Rooftop Rainwater Collection Project gets Regional, National Attention
Rainwater harvesting, or the collection of rainwater for later use, could be more than a drop in the water-conservation bucket for Southern California.
That's why five of University of California, Riverside's (UCR) newest alumni in chemical and environmental engineering returned to campus following the New Year's holiday to do manual labor - installing catch basins, piping, downspouts and storage tanks at the Bourns College of Engineering at UCR.
Their concept has attracted regional and national attention. The Metropolitan Water District of Southern California (MWD) and the U.S. Environmental Protection Agency each have awarded the group $10,000 grants.
Now group members Andrew Chin, Roland Cusick, Steven Gebelin, Greg Guillen and Temi Ogunyoku are building a prototype system on the roof of Bourns Hall that will collect store and use collected rainwater to irrigate the lawns around the Bourns College of Engineering at UCR. They are working with advisors Kawai Tam, a lecturer in the Department of Chemical and Environmental Engineering, and College of Engineering associate dean Mark Matsumoto.
The group will present its findings to the MWD in late February and will compete in Washington D.C. on May 9 and 10 against 40 other student design teams. At stake are a top rating by a panel of National Academy of Sciences judges, a $75,000 development grant for the winning concept and receipt of the national P3 (People, Progress and the Planet) Award.
UCR team members developed their idea from an offhand remark made during a discussion about an upcoming class project.
“Temi jokingly came up with the idea of using Dixie cups to collect water and that lead, through our discussions with Dr. Matsumoto, to the idea of rainwater harvesting,” says Cusick. “The problem was that, as Southern California gets paved over, we're diverting more of our rainwater to runoff and less is getting into ground water.”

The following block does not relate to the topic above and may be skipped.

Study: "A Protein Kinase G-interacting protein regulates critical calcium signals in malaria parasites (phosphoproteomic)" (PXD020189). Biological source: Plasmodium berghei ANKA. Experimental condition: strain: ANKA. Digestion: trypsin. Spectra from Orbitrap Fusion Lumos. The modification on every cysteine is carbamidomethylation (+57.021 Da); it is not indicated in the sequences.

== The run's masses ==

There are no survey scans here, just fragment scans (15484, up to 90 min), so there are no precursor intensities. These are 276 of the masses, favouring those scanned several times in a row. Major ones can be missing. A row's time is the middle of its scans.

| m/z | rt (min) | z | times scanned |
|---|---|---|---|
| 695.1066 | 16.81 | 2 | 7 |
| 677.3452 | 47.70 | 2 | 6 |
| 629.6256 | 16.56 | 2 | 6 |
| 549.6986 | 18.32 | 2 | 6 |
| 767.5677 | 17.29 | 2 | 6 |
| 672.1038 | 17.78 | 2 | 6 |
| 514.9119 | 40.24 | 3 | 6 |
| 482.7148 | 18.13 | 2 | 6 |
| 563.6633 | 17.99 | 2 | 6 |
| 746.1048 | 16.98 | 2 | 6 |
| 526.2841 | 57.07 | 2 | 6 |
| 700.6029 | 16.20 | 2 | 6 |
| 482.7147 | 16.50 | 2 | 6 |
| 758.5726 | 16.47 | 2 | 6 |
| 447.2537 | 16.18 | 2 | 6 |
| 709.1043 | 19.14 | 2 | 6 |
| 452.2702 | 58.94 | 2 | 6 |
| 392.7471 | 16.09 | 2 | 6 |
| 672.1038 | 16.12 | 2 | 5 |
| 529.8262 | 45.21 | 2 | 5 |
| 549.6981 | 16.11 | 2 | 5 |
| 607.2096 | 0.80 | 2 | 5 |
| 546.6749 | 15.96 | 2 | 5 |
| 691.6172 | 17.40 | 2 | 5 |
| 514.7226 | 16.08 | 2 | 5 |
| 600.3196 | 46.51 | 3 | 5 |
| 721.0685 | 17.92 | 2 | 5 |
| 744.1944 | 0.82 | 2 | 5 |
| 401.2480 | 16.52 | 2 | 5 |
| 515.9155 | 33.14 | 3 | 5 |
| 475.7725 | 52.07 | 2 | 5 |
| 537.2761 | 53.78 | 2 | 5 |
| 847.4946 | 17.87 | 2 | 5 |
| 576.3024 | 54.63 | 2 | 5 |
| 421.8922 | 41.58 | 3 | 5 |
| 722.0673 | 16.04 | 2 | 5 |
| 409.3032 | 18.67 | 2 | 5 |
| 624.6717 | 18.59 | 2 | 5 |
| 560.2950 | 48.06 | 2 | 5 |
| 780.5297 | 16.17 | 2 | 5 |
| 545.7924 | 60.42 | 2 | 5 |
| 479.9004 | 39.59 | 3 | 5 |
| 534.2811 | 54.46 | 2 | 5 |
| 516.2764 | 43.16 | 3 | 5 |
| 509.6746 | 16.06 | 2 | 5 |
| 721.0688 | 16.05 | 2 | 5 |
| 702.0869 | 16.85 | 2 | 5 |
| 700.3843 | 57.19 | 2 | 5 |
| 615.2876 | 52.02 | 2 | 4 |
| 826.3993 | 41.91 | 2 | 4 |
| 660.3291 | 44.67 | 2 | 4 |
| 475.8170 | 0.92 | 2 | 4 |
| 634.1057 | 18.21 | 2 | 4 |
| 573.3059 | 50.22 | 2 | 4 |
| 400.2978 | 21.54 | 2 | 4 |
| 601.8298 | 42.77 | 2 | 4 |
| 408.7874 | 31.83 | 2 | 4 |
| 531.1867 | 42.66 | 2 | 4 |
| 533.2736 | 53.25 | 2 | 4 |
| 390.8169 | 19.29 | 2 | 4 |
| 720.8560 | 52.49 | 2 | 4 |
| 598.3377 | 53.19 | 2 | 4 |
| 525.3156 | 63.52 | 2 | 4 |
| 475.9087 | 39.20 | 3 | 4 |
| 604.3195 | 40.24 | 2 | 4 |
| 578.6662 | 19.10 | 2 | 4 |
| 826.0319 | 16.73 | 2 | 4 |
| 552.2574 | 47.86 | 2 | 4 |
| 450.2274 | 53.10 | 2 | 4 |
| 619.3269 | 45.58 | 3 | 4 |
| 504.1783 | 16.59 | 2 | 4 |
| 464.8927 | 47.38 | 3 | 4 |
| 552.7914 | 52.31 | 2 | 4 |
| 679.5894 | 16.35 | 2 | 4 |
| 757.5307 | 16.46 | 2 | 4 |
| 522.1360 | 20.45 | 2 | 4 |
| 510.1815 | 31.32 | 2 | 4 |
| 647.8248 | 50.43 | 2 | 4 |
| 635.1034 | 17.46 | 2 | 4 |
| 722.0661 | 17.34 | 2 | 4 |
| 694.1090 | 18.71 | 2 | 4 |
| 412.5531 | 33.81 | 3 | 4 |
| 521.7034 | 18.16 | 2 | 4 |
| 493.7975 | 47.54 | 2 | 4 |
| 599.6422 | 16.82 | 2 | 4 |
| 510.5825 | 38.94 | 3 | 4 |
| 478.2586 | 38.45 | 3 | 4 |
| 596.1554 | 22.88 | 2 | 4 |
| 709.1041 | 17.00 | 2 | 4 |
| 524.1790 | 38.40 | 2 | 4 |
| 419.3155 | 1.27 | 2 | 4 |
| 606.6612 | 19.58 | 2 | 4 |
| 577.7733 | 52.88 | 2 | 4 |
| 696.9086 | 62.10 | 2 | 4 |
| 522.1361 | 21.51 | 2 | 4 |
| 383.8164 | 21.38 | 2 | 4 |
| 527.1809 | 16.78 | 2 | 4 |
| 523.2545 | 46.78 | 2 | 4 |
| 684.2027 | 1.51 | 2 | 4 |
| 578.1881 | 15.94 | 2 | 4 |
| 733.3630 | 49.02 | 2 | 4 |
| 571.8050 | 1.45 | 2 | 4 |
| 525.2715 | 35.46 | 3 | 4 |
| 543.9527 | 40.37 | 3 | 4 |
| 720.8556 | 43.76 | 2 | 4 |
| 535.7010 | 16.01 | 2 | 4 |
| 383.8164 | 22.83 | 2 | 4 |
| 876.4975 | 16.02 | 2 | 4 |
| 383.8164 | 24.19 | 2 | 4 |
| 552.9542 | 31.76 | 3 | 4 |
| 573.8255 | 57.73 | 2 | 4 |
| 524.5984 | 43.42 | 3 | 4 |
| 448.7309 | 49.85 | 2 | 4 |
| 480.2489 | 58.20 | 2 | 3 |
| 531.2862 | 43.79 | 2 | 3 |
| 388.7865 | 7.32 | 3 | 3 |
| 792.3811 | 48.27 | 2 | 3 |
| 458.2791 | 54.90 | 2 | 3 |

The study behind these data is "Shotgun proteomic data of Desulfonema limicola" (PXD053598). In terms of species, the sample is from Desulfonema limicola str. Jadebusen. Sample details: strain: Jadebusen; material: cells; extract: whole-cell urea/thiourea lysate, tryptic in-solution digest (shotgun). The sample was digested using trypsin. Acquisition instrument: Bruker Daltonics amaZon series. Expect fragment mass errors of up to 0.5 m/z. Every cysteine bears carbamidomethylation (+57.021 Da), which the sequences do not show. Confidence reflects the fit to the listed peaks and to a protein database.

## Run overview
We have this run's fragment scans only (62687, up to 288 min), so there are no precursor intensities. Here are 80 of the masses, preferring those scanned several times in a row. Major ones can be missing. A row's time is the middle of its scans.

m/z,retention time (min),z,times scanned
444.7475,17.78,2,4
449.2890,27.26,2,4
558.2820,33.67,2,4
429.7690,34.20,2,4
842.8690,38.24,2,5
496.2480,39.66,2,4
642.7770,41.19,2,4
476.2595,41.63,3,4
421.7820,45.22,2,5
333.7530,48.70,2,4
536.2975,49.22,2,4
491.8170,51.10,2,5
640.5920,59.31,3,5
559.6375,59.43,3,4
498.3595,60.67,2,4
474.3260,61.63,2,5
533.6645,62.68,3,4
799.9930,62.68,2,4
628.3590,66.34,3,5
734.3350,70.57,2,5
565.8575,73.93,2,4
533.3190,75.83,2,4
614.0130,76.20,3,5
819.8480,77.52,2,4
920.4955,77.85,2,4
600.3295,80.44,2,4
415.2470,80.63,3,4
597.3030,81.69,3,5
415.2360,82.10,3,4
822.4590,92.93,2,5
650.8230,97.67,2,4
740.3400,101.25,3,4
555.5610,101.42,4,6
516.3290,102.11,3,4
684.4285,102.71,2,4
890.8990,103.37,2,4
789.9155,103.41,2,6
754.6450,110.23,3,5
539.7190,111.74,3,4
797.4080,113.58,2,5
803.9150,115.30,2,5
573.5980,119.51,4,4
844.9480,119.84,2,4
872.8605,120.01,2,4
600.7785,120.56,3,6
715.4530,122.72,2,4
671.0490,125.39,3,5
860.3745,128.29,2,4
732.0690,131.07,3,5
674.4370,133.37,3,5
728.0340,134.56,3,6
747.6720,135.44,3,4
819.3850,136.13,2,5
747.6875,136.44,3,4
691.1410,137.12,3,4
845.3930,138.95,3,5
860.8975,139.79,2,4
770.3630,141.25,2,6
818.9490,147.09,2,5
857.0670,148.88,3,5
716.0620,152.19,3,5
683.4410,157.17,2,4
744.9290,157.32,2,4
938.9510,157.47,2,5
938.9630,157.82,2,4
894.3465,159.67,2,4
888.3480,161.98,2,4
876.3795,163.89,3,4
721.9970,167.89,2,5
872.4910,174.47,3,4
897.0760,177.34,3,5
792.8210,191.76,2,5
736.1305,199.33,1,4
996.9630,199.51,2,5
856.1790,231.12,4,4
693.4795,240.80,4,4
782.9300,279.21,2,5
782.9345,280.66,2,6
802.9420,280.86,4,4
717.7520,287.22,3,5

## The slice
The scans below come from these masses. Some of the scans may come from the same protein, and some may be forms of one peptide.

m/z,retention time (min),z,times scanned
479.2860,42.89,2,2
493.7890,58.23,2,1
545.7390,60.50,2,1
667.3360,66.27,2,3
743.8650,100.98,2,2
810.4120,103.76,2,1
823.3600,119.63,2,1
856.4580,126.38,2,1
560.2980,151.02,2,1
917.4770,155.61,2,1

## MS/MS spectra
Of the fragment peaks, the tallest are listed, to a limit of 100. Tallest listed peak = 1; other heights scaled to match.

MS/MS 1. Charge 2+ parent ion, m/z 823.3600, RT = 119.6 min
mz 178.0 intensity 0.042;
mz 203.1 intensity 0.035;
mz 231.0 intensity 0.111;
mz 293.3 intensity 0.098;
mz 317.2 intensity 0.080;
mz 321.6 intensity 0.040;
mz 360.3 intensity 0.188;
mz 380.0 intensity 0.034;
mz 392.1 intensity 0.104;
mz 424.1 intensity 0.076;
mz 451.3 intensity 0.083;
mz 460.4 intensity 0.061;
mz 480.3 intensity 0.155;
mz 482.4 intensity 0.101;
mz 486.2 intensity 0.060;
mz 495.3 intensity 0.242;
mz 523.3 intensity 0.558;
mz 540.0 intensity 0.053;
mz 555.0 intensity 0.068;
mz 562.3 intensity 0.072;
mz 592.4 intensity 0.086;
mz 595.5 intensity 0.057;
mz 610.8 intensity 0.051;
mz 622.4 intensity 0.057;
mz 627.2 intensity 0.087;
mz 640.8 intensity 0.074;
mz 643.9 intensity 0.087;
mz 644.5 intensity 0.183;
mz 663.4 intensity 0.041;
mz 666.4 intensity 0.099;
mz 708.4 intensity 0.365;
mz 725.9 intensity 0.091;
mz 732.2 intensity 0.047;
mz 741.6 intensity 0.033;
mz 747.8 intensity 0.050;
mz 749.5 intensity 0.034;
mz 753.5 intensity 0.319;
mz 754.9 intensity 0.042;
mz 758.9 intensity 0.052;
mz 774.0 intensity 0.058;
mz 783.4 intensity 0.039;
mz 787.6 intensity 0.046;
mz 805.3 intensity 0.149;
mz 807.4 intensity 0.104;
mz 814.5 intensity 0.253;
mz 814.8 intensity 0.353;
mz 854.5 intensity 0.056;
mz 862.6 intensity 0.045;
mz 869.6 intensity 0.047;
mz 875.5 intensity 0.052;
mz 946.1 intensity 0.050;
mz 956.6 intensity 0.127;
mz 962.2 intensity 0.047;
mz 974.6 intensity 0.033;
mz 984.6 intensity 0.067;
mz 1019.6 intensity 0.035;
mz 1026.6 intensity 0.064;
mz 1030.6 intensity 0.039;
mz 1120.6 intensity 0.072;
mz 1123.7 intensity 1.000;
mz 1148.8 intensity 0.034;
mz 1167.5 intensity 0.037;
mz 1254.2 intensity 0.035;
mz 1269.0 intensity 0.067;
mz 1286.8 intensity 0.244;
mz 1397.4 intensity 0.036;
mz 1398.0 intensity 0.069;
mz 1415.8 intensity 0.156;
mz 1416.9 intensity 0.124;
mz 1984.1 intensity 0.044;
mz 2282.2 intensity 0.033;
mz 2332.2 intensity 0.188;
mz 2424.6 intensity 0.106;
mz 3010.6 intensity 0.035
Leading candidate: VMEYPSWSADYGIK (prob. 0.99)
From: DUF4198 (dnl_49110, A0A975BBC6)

“We started discussing clean water sources and realized the closest source was rainfall and its first contact is rooftops,” adds Guillen.
“This project has the potential to work with the technologies and resources of many developing countries' governments,” says Ogunyoku.
This seemingly simple project is complicated by the fact that all the team members have received their bachelor's degrees from UCR and are moving on in their careers.
The group looked at Ontario, Calif., as their model because of its rapid growth, adequate rainfall and large numbers of warehouses and distribution centers with large roof surface areas. Currently, Ontario gets 70 percent of its water from underground aquifers and buys the other 30 percent from MWD.
Ontario is one of eight municipal water suppliers operating under the auspices of the Inland Empire Utilities Agency. The agency has set a goal of saving, through conservation, more than 25,000 acre-feet of water, or about seven percent of current use, for the next 20 years.
The UCR group thinks rainwater harvesting can help meet those goals, and can be used in other countries where water scarcity exists, but they have to have solid numbers, and that's where the Bourns Hall experiment comes in.
Computer models suggest that in the last five years (2000-2004) the college's 795-square-foot lawn could be irrigated solely using rainwater for 237 days, or 65 percent of the year. That amounts to an annual savings of about $955 to the college's water bill over those five years.
For the City of Ontario, the group thinks rainwater harvesting could ideally collect more than 2,200 acre-feet of water per year, enough to meet the domestic water needs of nearly 10,000 people annually. ND